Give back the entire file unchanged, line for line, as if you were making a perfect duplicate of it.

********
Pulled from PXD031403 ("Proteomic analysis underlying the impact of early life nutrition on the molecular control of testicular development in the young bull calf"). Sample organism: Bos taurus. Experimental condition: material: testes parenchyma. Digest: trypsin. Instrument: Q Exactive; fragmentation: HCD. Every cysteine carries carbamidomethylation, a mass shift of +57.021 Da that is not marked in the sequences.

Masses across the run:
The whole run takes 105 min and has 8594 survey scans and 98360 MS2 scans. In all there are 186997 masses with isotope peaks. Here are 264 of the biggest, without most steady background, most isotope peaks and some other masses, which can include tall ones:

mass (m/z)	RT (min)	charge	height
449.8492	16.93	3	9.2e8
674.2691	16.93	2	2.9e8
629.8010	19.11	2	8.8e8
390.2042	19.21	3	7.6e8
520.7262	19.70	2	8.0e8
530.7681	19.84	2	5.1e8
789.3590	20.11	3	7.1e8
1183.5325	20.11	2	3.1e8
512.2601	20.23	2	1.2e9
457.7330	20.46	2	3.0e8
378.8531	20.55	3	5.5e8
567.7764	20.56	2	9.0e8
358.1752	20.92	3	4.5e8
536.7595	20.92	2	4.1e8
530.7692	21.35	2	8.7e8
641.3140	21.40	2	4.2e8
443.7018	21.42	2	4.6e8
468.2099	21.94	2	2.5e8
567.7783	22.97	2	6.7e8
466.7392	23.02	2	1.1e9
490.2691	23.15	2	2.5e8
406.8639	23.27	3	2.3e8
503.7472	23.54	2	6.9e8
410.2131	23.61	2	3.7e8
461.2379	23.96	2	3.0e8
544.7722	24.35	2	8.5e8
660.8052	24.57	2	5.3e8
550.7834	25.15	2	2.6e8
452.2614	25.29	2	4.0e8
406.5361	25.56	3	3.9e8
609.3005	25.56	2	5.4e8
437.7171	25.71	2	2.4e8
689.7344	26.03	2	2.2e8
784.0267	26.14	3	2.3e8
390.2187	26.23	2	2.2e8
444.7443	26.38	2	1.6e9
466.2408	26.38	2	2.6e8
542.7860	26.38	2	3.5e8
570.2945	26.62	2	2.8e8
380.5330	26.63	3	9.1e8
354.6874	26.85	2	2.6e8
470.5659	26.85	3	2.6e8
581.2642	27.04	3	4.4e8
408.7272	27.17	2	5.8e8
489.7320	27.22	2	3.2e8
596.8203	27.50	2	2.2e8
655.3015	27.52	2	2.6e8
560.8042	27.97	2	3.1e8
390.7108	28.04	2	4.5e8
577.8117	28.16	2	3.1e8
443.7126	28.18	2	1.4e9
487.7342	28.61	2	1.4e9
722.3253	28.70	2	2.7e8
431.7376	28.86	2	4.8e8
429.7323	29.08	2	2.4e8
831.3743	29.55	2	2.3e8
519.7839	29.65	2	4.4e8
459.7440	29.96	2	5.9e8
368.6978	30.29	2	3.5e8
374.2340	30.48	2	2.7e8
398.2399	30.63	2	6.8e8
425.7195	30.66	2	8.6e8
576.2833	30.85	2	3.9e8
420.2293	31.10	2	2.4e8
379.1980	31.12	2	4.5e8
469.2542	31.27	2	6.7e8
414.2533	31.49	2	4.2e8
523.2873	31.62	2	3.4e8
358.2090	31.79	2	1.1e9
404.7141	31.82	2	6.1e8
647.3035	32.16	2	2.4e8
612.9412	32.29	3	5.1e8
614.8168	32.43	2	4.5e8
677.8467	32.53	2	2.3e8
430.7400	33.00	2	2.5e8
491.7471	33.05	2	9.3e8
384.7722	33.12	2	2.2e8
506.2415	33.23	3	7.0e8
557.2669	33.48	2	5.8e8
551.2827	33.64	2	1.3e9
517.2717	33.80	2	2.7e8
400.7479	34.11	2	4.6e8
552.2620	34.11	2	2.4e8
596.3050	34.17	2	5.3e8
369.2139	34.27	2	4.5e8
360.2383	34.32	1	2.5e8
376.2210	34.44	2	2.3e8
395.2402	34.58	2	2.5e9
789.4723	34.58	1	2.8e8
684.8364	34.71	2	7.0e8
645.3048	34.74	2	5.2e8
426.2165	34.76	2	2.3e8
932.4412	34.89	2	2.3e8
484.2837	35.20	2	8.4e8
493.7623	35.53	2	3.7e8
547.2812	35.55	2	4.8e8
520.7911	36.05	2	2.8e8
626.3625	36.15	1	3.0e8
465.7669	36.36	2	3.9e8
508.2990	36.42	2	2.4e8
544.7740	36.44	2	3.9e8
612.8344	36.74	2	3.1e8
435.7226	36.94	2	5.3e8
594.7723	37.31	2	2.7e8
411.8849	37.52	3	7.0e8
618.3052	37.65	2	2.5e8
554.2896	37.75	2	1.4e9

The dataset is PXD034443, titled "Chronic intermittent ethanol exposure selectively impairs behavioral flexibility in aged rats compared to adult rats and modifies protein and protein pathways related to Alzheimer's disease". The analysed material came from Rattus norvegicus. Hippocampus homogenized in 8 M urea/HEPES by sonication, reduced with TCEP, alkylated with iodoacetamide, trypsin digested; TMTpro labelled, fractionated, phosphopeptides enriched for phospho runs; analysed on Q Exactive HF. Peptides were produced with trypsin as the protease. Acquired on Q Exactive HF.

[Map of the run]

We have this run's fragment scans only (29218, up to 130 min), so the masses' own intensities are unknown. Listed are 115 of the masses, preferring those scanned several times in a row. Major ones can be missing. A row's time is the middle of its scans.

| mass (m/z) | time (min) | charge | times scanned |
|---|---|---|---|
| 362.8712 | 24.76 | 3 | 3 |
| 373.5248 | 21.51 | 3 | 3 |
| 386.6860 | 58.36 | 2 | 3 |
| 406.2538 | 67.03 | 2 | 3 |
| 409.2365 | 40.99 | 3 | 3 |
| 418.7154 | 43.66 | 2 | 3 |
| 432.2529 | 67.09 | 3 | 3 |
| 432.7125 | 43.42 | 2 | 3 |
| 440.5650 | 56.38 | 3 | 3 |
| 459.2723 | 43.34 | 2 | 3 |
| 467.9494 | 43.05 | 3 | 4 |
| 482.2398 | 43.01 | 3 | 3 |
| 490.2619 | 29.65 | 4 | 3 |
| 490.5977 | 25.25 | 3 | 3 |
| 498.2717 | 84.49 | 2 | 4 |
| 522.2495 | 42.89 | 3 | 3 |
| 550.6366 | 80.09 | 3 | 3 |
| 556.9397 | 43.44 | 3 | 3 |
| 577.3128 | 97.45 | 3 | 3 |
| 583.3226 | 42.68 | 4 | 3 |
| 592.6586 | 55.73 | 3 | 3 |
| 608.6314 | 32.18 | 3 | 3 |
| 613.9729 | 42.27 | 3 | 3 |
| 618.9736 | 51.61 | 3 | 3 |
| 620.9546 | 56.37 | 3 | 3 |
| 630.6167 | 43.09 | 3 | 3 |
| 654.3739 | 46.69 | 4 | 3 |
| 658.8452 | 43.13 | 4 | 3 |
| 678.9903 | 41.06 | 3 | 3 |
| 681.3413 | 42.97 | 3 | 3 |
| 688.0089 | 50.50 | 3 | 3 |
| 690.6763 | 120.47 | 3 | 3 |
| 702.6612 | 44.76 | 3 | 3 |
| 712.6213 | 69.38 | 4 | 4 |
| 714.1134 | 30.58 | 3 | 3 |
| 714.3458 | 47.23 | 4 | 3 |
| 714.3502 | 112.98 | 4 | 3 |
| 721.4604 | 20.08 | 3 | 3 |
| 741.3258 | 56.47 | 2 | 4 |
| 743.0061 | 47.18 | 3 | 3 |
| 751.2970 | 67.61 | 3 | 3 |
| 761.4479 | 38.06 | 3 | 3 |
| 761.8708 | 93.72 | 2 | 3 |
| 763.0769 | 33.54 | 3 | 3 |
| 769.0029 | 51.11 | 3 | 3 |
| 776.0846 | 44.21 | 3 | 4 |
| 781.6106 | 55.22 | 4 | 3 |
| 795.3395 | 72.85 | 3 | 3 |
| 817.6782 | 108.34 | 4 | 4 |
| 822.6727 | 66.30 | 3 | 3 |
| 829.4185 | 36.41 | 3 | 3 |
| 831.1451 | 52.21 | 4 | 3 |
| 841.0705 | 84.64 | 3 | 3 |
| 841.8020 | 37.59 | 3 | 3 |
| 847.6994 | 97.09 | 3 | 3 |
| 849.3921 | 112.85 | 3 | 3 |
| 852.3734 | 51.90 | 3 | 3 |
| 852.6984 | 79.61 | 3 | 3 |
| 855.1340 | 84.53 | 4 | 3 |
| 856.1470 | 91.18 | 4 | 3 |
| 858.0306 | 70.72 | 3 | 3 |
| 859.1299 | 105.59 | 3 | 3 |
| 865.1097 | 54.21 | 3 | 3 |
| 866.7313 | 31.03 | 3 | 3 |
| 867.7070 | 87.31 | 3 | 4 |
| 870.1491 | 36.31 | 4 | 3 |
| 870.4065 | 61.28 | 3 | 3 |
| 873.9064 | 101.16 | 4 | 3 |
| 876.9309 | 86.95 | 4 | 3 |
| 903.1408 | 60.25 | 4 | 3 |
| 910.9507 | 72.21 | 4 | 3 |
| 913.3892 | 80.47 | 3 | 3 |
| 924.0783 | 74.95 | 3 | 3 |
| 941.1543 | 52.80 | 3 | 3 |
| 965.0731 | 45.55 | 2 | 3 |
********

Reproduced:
Pulled from PXD031403 ("Proteomic analysis underlying the impact of early life nutrition on the molecular control of testicular development in the young bull calf"). Sample organism: Bos taurus. Experimental condition: material: testes parenchyma. Digest: trypsin. Instrument: Q Exactive; fragmentation: HCD. Every cysteine carries carbamidomethylation, a mass shift of +57.021 Da that is not marked in the sequences.

Masses across the run:
The whole run takes 105 min and has 8594 survey scans and 98360 MS2 scans. In all there are 186997 masses with isotope peaks. Here are 264 of the biggest, without most steady background, most isotope peaks and some other masses, which can include tall ones:

mass (m/z)	RT (min)	charge	height
449.8492	16.93	3	9.2e8
674.2691	16.93	2	2.9e8
629.8010	19.11	2	8.8e8
390.2042	19.21	3	7.6e8
520.7262	19.70	2	8.0e8
530.7681	19.84	2	5.1e8
789.3590	20.11	3	7.1e8
1183.5325	20.11	2	3.1e8
512.2601	20.23	2	1.2e9
457.7330	20.46	2	3.0e8
378.8531	20.55	3	5.5e8
567.7764	20.56	2	9.0e8
358.1752	20.92	3	4.5e8
536.7595	20.92	2	4.1e8
530.7692	21.35	2	8.7e8
641.3140	21.40	2	4.2e8
443.7018	21.42	2	4.6e8
468.2099	21.94	2	2.5e8
567.7783	22.97	2	6.7e8
466.7392	23.02	2	1.1e9
490.2691	23.15	2	2.5e8
406.8639	23.27	3	2.3e8
503.7472	23.54	2	6.9e8
410.2131	23.61	2	3.7e8
461.2379	23.96	2	3.0e8
544.7722	24.35	2	8.5e8
660.8052	24.57	2	5.3e8
550.7834	25.15	2	2.6e8
452.2614	25.29	2	4.0e8
406.5361	25.56	3	3.9e8
609.3005	25.56	2	5.4e8
437.7171	25.71	2	2.4e8
689.7344	26.03	2	2.2e8
784.0267	26.14	3	2.3e8
390.2187	26.23	2	2.2e8
444.7443	26.38	2	1.6e9
466.2408	26.38	2	2.6e8
542.7860	26.38	2	3.5e8
570.2945	26.62	2	2.8e8
380.5330	26.63	3	9.1e8
354.6874	26.85	2	2.6e8
470.5659	26.85	3	2.6e8
581.2642	27.04	3	4.4e8
408.7272	27.17	2	5.8e8
489.7320	27.22	2	3.2e8
596.8203	27.50	2	2.2e8
655.3015	27.52	2	2.6e8
560.8042	27.97	2	3.1e8
390.7108	28.04	2	4.5e8
577.8117	28.16	2	3.1e8
443.7126	28.18	2	1.4e9
487.7342	28.61	2	1.4e9
722.3253	28.70	2	2.7e8
431.7376	28.86	2	4.8e8
429.7323	29.08	2	2.4e8
831.3743	29.55	2	2.3e8
519.7839	29.65	2	4.4e8
459.7440	29.96	2	5.9e8
368.6978	30.29	2	3.5e8
374.2340	30.48	2	2.7e8
398.2399	30.63	2	6.8e8
425.7195	30.66	2	8.6e8
576.2833	30.85	2	3.9e8
420.2293	31.10	2	2.4e8
379.1980	31.12	2	4.5e8
469.2542	31.27	2	6.7e8
414.2533	31.49	2	4.2e8
523.2873	31.62	2	3.4e8
358.2090	31.79	2	1.1e9
404.7141	31.82	2	6.1e8
647.3035	32.16	2	2.4e8
612.9412	32.29	3	5.1e8
614.8168	32.43	2	4.5e8
677.8467	32.53	2	2.3e8
430.7400	33.00	2	2.5e8
491.7471	33.05	2	9.3e8
384.7722	33.12	2	2.2e8
506.2415	33.23	3	7.0e8
557.2669	33.48	2	5.8e8
551.2827	33.64	2	1.3e9
517.2717	33.80	2	2.7e8
400.7479	34.11	2	4.6e8
552.2620	34.11	2	2.4e8
596.3050	34.17	2	5.3e8
369.2139	34.27	2	4.5e8
360.2383	34.32	1	2.5e8
376.2210	34.44	2	2.3e8
395.2402	34.58	2	2.5e9
789.4723	34.58	1	2.8e8
684.8364	34.71	2	7.0e8
645.3048	34.74	2	5.2e8
426.2165	34.76	2	2.3e8
932.4412	34.89	2	2.3e8
484.2837	35.20	2	8.4e8
493.7623	35.53	2	3.7e8
547.2812	35.55	2	4.8e8
520.7911	36.05	2	2.8e8
626.3625	36.15	1	3.0e8
465.7669	36.36	2	3.9e8
508.2990	36.42	2	2.4e8
544.7740	36.44	2	3.9e8
612.8344	36.74	2	3.1e8
435.7226	36.94	2	5.3e8
594.7723	37.31	2	2.7e8
411.8849	37.52	3	7.0e8
618.3052	37.65	2	2.5e8
554.2896	37.75	2	1.4e9

The dataset is PXD034443, titled "Chronic intermittent ethanol exposure selectively impairs behavioral flexibility in aged rats compared to adult rats and modifies protein and protein pathways related to Alzheimer's disease". The analysed material came from Rattus norvegicus. Hippocampus homogenized in 8 M urea/HEPES by sonication, reduced with TCEP, alkylated with iodoacetamide, trypsin digested; TMTpro labelled, fractionated, phosphopeptides enriched for phospho runs; analysed on Q Exactive HF. Peptides were produced with trypsin as the protease. Acquired on Q Exactive HF.

[Map of the run]

We have this run's fragment scans only (29218, up to 130 min), so the masses' own intensities are unknown. Listed are 115 of the masses, preferring those scanned several times in a row. Major ones can be missing. A row's time is the middle of its scans.

| mass (m/z) | time (min) | charge | times scanned |
|---|---|---|---|
| 362.8712 | 24.76 | 3 | 3 |
| 373.5248 | 21.51 | 3 | 3 |
| 386.6860 | 58.36 | 2 | 3 |
| 406.2538 | 67.03 | 2 | 3 |
| 409.2365 | 40.99 | 3 | 3 |
| 418.7154 | 43.66 | 2 | 3 |
| 432.2529 | 67.09 | 3 | 3 |
| 432.7125 | 43.42 | 2 | 3 |
| 440.5650 | 56.38 | 3 | 3 |
| 459.2723 | 43.34 | 2 | 3 |
| 467.9494 | 43.05 | 3 | 4 |
| 482.2398 | 43.01 | 3 | 3 |
| 490.2619 | 29.65 | 4 | 3 |
| 490.5977 | 25.25 | 3 | 3 |
| 498.2717 | 84.49 | 2 | 4 |
| 522.2495 | 42.89 | 3 | 3 |
| 550.6366 | 80.09 | 3 | 3 |
| 556.9397 | 43.44 | 3 | 3 |
| 577.3128 | 97.45 | 3 | 3 |
| 583.3226 | 42.68 | 4 | 3 |
| 592.6586 | 55.73 | 3 | 3 |
| 608.6314 | 32.18 | 3 | 3 |
| 613.9729 | 42.27 | 3 | 3 |
| 618.9736 | 51.61 | 3 | 3 |
| 620.9546 | 56.37 | 3 | 3 |
| 630.6167 | 43.09 | 3 | 3 |
| 654.3739 | 46.69 | 4 | 3 |
| 658.8452 | 43.13 | 4 | 3 |
| 678.9903 | 41.06 | 3 | 3 |
| 681.3413 | 42.97 | 3 | 3 |
| 688.0089 | 50.50 | 3 | 3 |
| 690.6763 | 120.47 | 3 | 3 |
| 702.6612 | 44.76 | 3 | 3 |
| 712.6213 | 69.38 | 4 | 4 |
| 714.1134 | 30.58 | 3 | 3 |
| 714.3458 | 47.23 | 4 | 3 |
| 714.3502 | 112.98 | 4 | 3 |
| 721.4604 | 20.08 | 3 | 3 |
| 741.3258 | 56.47 | 2 | 4 |
| 743.0061 | 47.18 | 3 | 3 |
| 751.2970 | 67.61 | 3 | 3 |
| 761.4479 | 38.06 | 3 | 3 |
| 761.8708 | 93.72 | 2 | 3 |
| 763.0769 | 33.54 | 3 | 3 |
| 769.0029 | 51.11 | 3 | 3 |
| 776.0846 | 44.21 | 3 | 4 |
| 781.6106 | 55.22 | 4 | 3 |
| 795.3395 | 72.85 | 3 | 3 |
| 817.6782 | 108.34 | 4 | 4 |
| 822.6727 | 66.30 | 3 | 3 |
| 829.4185 | 36.41 | 3 | 3 |
| 831.1451 | 52.21 | 4 | 3 |
| 841.0705 | 84.64 | 3 | 3 |
| 841.8020 | 37.59 | 3 | 3 |
| 847.6994 | 97.09 | 3 | 3 |
| 849.3921 | 112.85 | 3 | 3 |
| 852.3734 | 51.90 | 3 | 3 |
| 852.6984 | 79.61 | 3 | 3 |
| 855.1340 | 84.53 | 4 | 3 |
| 856.1470 | 91.18 | 4 | 3 |
| 858.0306 | 70.72 | 3 | 3 |
| 859.1299 | 105.59 | 3 | 3 |
| 865.1097 | 54.21 | 3 | 3 |
| 866.7313 | 31.03 | 3 | 3 |
| 867.7070 | 87.31 | 3 | 4 |
| 870.1491 | 36.31 | 4 | 3 |
| 870.4065 | 61.28 | 3 | 3 |
| 873.9064 | 101.16 | 4 | 3 |
| 876.9309 | 86.95 | 4 | 3 |
| 903.1408 | 60.25 | 4 | 3 |
| 910.9507 | 72.21 | 4 | 3 |
| 913.3892 | 80.47 | 3 | 3 |
| 924.0783 | 74.95 | 3 | 3 |
| 941.1543 | 52.80 | 3 | 3 |
| 965.0731 | 45.55 | 2 | 3 |